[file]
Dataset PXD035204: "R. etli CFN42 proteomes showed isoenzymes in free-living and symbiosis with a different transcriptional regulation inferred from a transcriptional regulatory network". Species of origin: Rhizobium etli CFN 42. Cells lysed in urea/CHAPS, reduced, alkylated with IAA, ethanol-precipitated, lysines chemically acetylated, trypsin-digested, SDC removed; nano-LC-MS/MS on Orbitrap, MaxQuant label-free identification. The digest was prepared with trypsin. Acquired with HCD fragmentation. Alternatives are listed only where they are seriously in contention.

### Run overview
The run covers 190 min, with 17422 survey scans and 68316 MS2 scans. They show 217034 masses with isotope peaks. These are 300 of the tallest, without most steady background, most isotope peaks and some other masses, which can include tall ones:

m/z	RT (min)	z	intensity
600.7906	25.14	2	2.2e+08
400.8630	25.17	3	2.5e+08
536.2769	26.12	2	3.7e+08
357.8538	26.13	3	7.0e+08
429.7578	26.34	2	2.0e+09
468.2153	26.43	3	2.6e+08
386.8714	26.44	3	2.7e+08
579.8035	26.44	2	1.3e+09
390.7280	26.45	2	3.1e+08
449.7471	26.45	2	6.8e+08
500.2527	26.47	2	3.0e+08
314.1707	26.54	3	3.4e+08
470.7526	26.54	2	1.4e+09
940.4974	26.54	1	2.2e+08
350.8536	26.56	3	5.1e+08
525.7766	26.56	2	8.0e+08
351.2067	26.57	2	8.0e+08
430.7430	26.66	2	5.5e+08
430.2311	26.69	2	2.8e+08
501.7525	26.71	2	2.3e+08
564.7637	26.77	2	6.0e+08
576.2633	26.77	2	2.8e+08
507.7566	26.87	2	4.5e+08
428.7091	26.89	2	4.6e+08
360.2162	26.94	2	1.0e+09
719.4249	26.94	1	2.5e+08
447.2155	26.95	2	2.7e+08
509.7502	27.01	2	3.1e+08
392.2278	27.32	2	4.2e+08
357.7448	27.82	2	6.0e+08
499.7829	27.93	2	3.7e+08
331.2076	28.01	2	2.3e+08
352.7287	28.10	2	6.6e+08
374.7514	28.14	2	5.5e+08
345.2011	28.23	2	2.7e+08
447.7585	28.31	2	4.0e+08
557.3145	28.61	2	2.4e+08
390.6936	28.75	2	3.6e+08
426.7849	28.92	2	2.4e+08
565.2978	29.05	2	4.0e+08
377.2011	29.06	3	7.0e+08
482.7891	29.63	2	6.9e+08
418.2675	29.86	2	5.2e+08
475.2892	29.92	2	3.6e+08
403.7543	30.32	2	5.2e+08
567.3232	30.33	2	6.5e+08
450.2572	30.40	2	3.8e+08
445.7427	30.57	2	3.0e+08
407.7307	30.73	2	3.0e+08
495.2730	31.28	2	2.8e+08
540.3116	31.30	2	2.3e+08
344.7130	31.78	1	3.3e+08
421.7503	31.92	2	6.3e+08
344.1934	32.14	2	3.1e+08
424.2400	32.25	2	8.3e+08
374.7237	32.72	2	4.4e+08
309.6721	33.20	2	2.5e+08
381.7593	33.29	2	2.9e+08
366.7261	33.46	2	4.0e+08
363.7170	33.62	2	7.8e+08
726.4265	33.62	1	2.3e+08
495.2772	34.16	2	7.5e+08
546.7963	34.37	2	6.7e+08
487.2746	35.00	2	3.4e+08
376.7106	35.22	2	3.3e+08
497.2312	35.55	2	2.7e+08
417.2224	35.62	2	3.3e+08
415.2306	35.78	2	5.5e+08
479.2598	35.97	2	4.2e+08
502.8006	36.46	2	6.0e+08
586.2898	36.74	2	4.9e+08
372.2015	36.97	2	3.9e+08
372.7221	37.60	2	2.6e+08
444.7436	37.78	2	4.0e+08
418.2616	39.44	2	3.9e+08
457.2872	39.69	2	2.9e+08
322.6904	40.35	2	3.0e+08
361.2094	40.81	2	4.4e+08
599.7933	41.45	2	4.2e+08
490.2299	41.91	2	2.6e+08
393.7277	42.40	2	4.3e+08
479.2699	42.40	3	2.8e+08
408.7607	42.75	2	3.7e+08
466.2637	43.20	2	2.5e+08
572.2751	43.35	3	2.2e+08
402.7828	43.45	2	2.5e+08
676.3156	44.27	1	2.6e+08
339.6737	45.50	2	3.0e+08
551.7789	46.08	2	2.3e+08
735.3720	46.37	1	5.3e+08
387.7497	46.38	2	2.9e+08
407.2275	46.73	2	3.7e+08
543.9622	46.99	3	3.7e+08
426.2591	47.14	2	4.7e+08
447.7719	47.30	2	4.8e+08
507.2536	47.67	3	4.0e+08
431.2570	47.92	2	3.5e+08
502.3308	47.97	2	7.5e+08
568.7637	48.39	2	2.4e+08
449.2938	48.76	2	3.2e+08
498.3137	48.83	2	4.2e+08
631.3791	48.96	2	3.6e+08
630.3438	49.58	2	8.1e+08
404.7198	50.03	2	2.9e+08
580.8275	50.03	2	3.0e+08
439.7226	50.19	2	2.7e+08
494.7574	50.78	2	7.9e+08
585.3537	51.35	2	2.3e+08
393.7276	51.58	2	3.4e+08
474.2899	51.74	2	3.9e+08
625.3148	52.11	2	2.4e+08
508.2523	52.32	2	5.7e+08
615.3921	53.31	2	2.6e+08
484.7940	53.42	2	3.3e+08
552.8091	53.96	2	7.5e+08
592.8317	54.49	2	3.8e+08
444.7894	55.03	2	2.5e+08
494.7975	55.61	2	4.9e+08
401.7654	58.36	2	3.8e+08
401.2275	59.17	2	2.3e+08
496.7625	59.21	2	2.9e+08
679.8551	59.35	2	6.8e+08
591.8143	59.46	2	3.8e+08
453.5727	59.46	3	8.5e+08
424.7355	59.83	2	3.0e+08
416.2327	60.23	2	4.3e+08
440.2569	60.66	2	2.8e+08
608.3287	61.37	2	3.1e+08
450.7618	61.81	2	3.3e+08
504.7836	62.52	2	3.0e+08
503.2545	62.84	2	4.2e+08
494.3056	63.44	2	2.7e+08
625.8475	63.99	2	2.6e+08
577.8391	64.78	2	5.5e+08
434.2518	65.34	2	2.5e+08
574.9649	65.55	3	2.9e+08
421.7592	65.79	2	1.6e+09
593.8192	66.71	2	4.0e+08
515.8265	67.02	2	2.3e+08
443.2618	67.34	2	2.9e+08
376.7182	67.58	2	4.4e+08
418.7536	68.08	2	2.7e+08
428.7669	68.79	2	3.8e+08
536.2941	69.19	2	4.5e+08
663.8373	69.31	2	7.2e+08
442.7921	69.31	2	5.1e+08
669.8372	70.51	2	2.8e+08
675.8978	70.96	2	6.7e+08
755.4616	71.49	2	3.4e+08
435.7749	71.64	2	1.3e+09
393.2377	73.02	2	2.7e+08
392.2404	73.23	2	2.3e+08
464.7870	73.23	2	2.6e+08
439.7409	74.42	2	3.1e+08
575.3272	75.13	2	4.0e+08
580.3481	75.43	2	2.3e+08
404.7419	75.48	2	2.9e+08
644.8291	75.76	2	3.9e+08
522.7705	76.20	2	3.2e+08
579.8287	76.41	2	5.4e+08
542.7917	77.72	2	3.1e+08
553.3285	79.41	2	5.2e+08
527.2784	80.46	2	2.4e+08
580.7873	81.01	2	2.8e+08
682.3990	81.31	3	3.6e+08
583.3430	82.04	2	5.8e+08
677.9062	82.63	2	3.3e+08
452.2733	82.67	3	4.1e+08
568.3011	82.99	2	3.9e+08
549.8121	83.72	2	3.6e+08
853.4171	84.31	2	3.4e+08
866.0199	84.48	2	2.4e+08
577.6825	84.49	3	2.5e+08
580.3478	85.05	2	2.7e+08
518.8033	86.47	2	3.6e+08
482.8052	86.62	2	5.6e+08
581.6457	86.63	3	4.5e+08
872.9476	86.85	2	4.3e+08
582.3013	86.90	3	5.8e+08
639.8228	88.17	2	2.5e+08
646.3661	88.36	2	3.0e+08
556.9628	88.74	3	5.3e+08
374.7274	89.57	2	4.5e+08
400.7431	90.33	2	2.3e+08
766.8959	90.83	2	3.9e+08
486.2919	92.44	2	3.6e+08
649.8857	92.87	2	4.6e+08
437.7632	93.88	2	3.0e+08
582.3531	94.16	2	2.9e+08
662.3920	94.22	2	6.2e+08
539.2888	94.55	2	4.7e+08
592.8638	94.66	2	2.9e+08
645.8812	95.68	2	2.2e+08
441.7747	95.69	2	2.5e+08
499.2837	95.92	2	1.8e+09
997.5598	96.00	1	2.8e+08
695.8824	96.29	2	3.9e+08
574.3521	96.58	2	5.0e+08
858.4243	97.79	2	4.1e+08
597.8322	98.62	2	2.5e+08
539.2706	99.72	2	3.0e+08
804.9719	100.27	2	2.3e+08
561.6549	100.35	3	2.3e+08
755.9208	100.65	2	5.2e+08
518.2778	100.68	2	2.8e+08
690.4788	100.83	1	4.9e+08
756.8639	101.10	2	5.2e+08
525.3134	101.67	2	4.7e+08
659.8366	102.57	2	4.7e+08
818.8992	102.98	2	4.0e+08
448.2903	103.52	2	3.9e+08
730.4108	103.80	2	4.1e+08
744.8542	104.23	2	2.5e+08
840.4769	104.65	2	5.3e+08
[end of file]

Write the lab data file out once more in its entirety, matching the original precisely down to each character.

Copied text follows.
Dataset PXD035204: "R. etli CFN42 proteomes showed isoenzymes in free-living and symbiosis with a different transcriptional regulation inferred from a transcriptional regulatory network". Species of origin: Rhizobium etli CFN 42. Cells lysed in urea/CHAPS, reduced, alkylated with IAA, ethanol-precipitated, lysines chemically acetylated, trypsin-digested, SDC removed; nano-LC-MS/MS on Orbitrap, MaxQuant label-free identification. The digest was prepared with trypsin. Acquired with HCD fragmentation. Alternatives are listed only where they are seriously in contention.

### Run overview
The run covers 190 min, with 17422 survey scans and 68316 MS2 scans. They show 217034 masses with isotope peaks. These are 300 of the tallest, without most steady background, most isotope peaks and some other masses, which can include tall ones:

m/z	RT (min)	z	intensity
600.7906	25.14	2	2.2e+08
400.8630	25.17	3	2.5e+08
536.2769	26.12	2	3.7e+08
357.8538	26.13	3	7.0e+08
429.7578	26.34	2	2.0e+09
468.2153	26.43	3	2.6e+08
386.8714	26.44	3	2.7e+08
579.8035	26.44	2	1.3e+09
390.7280	26.45	2	3.1e+08
449.7471	26.45	2	6.8e+08
500.2527	26.47	2	3.0e+08
314.1707	26.54	3	3.4e+08
470.7526	26.54	2	1.4e+09
940.4974	26.54	1	2.2e+08
350.8536	26.56	3	5.1e+08
525.7766	26.56	2	8.0e+08
351.2067	26.57	2	8.0e+08
430.7430	26.66	2	5.5e+08
430.2311	26.69	2	2.8e+08
501.7525	26.71	2	2.3e+08
564.7637	26.77	2	6.0e+08
576.2633	26.77	2	2.8e+08
507.7566	26.87	2	4.5e+08
428.7091	26.89	2	4.6e+08
360.2162	26.94	2	1.0e+09
719.4249	26.94	1	2.5e+08
447.2155	26.95	2	2.7e+08
509.7502	27.01	2	3.1e+08
392.2278	27.32	2	4.2e+08
357.7448	27.82	2	6.0e+08
499.7829	27.93	2	3.7e+08
331.2076	28.01	2	2.3e+08
352.7287	28.10	2	6.6e+08
374.7514	28.14	2	5.5e+08
345.2011	28.23	2	2.7e+08
447.7585	28.31	2	4.0e+08
557.3145	28.61	2	2.4e+08
390.6936	28.75	2	3.6e+08
426.7849	28.92	2	2.4e+08
565.2978	29.05	2	4.0e+08
377.2011	29.06	3	7.0e+08
482.7891	29.63	2	6.9e+08
418.2675	29.86	2	5.2e+08
475.2892	29.92	2	3.6e+08
403.7543	30.32	2	5.2e+08
567.3232	30.33	2	6.5e+08
450.2572	30.40	2	3.8e+08
445.7427	30.57	2	3.0e+08
407.7307	30.73	2	3.0e+08
495.2730	31.28	2	2.8e+08
540.3116	31.30	2	2.3e+08
344.7130	31.78	1	3.3e+08
421.7503	31.92	2	6.3e+08
344.1934	32.14	2	3.1e+08
424.2400	32.25	2	8.3e+08
374.7237	32.72	2	4.4e+08
309.6721	33.20	2	2.5e+08
381.7593	33.29	2	2.9e+08
366.7261	33.46	2	4.0e+08
363.7170	33.62	2	7.8e+08
726.4265	33.62	1	2.3e+08
495.2772	34.16	2	7.5e+08
546.7963	34.37	2	6.7e+08
487.2746	35.00	2	3.4e+08
376.7106	35.22	2	3.3e+08
497.2312	35.55	2	2.7e+08
417.2224	35.62	2	3.3e+08
415.2306	35.78	2	5.5e+08
479.2598	35.97	2	4.2e+08
502.8006	36.46	2	6.0e+08
586.2898	36.74	2	4.9e+08
372.2015	36.97	2	3.9e+08
372.7221	37.60	2	2.6e+08
444.7436	37.78	2	4.0e+08
418.2616	39.44	2	3.9e+08
457.2872	39.69	2	2.9e+08
322.6904	40.35	2	3.0e+08
361.2094	40.81	2	4.4e+08
599.7933	41.45	2	4.2e+08
490.2299	41.91	2	2.6e+08
393.7277	42.40	2	4.3e+08
479.2699	42.40	3	2.8e+08
408.7607	42.75	2	3.7e+08
466.2637	43.20	2	2.5e+08
572.2751	43.35	3	2.2e+08
402.7828	43.45	2	2.5e+08
676.3156	44.27	1	2.6e+08
339.6737	45.50	2	3.0e+08
551.7789	46.08	2	2.3e+08
735.3720	46.37	1	5.3e+08
387.7497	46.38	2	2.9e+08
407.2275	46.73	2	3.7e+08
543.9622	46.99	3	3.7e+08
426.2591	47.14	2	4.7e+08
447.7719	47.30	2	4.8e+08
507.2536	47.67	3	4.0e+08
431.2570	47.92	2	3.5e+08
502.3308	47.97	2	7.5e+08
568.7637	48.39	2	2.4e+08
449.2938	48.76	2	3.2e+08
498.3137	48.83	2	4.2e+08
631.3791	48.96	2	3.6e+08
630.3438	49.58	2	8.1e+08
404.7198	50.03	2	2.9e+08
580.8275	50.03	2	3.0e+08
439.7226	50.19	2	2.7e+08
494.7574	50.78	2	7.9e+08
585.3537	51.35	2	2.3e+08
393.7276	51.58	2	3.4e+08
474.2899	51.74	2	3.9e+08
625.3148	52.11	2	2.4e+08
508.2523	52.32	2	5.7e+08
615.3921	53.31	2	2.6e+08
484.7940	53.42	2	3.3e+08
552.8091	53.96	2	7.5e+08
592.8317	54.49	2	3.8e+08
444.7894	55.03	2	2.5e+08
494.7975	55.61	2	4.9e+08
401.7654	58.36	2	3.8e+08
401.2275	59.17	2	2.3e+08
496.7625	59.21	2	2.9e+08
679.8551	59.35	2	6.8e+08
591.8143	59.46	2	3.8e+08
453.5727	59.46	3	8.5e+08
424.7355	59.83	2	3.0e+08
416.2327	60.23	2	4.3e+08
440.2569	60.66	2	2.8e+08
608.3287	61.37	2	3.1e+08
450.7618	61.81	2	3.3e+08
504.7836	62.52	2	3.0e+08
503.2545	62.84	2	4.2e+08
494.3056	63.44	2	2.7e+08
625.8475	63.99	2	2.6e+08
577.8391	64.78	2	5.5e+08
434.2518	65.34	2	2.5e+08
574.9649	65.55	3	2.9e+08
421.7592	65.79	2	1.6e+09
593.8192	66.71	2	4.0e+08
515.8265	67.02	2	2.3e+08
443.2618	67.34	2	2.9e+08
376.7182	67.58	2	4.4e+08
418.7536	68.08	2	2.7e+08
428.7669	68.79	2	3.8e+08
536.2941	69.19	2	4.5e+08
663.8373	69.31	2	7.2e+08
442.7921	69.31	2	5.1e+08
669.8372	70.51	2	2.8e+08
675.8978	70.96	2	6.7e+08
755.4616	71.49	2	3.4e+08
435.7749	71.64	2	1.3e+09
393.2377	73.02	2	2.7e+08
392.2404	73.23	2	2.3e+08
464.7870	73.23	2	2.6e+08
439.7409	74.42	2	3.1e+08
575.3272	75.13	2	4.0e+08
580.3481	75.43	2	2.3e+08
404.7419	75.48	2	2.9e+08
644.8291	75.76	2	3.9e+08
522.7705	76.20	2	3.2e+08
579.8287	76.41	2	5.4e+08
542.7917	77.72	2	3.1e+08
553.3285	79.41	2	5.2e+08
527.2784	80.46	2	2.4e+08
580.7873	81.01	2	2.8e+08
682.3990	81.31	3	3.6e+08
583.3430	82.04	2	5.8e+08
677.9062	82.63	2	3.3e+08
452.2733	82.67	3	4.1e+08
568.3011	82.99	2	3.9e+08
549.8121	83.72	2	3.6e+08
853.4171	84.31	2	3.4e+08
866.0199	84.48	2	2.4e+08
577.6825	84.49	3	2.5e+08
580.3478	85.05	2	2.7e+08
518.8033	86.47	2	3.6e+08
482.8052	86.62	2	5.6e+08
581.6457	86.63	3	4.5e+08
872.9476	86.85	2	4.3e+08
582.3013	86.90	3	5.8e+08
639.8228	88.17	2	2.5e+08
646.3661	88.36	2	3.0e+08
556.9628	88.74	3	5.3e+08
374.7274	89.57	2	4.5e+08
400.7431	90.33	2	2.3e+08
766.8959	90.83	2	3.9e+08
486.2919	92.44	2	3.6e+08
649.8857	92.87	2	4.6e+08
437.7632	93.88	2	3.0e+08
582.3531	94.16	2	2.9e+08
662.3920	94.22	2	6.2e+08
539.2888	94.55	2	4.7e+08
592.8638	94.66	2	2.9e+08
645.8812	95.68	2	2.2e+08
441.7747	95.69	2	2.5e+08
499.2837	95.92	2	1.8e+09
997.5598	96.00	1	2.8e+08
695.8824	96.29	2	3.9e+08
574.3521	96.58	2	5.0e+08
858.4243	97.79	2	4.1e+08
597.8322	98.62	2	2.5e+08
539.2706	99.72	2	3.0e+08
804.9719	100.27	2	2.3e+08
561.6549	100.35	3	2.3e+08
755.9208	100.65	2	5.2e+08
518.2778	100.68	2	2.8e+08
690.4788	100.83	1	4.9e+08
756.8639	101.10	2	5.2e+08
525.3134	101.67	2	4.7e+08
659.8366	102.57	2	4.7e+08
818.8992	102.98	2	4.0e+08
448.2903	103.52	2	3.9e+08
730.4108	103.80	2	4.1e+08
744.8542	104.23	2	2.5e+08
840.4769	104.65	2	5.3e+08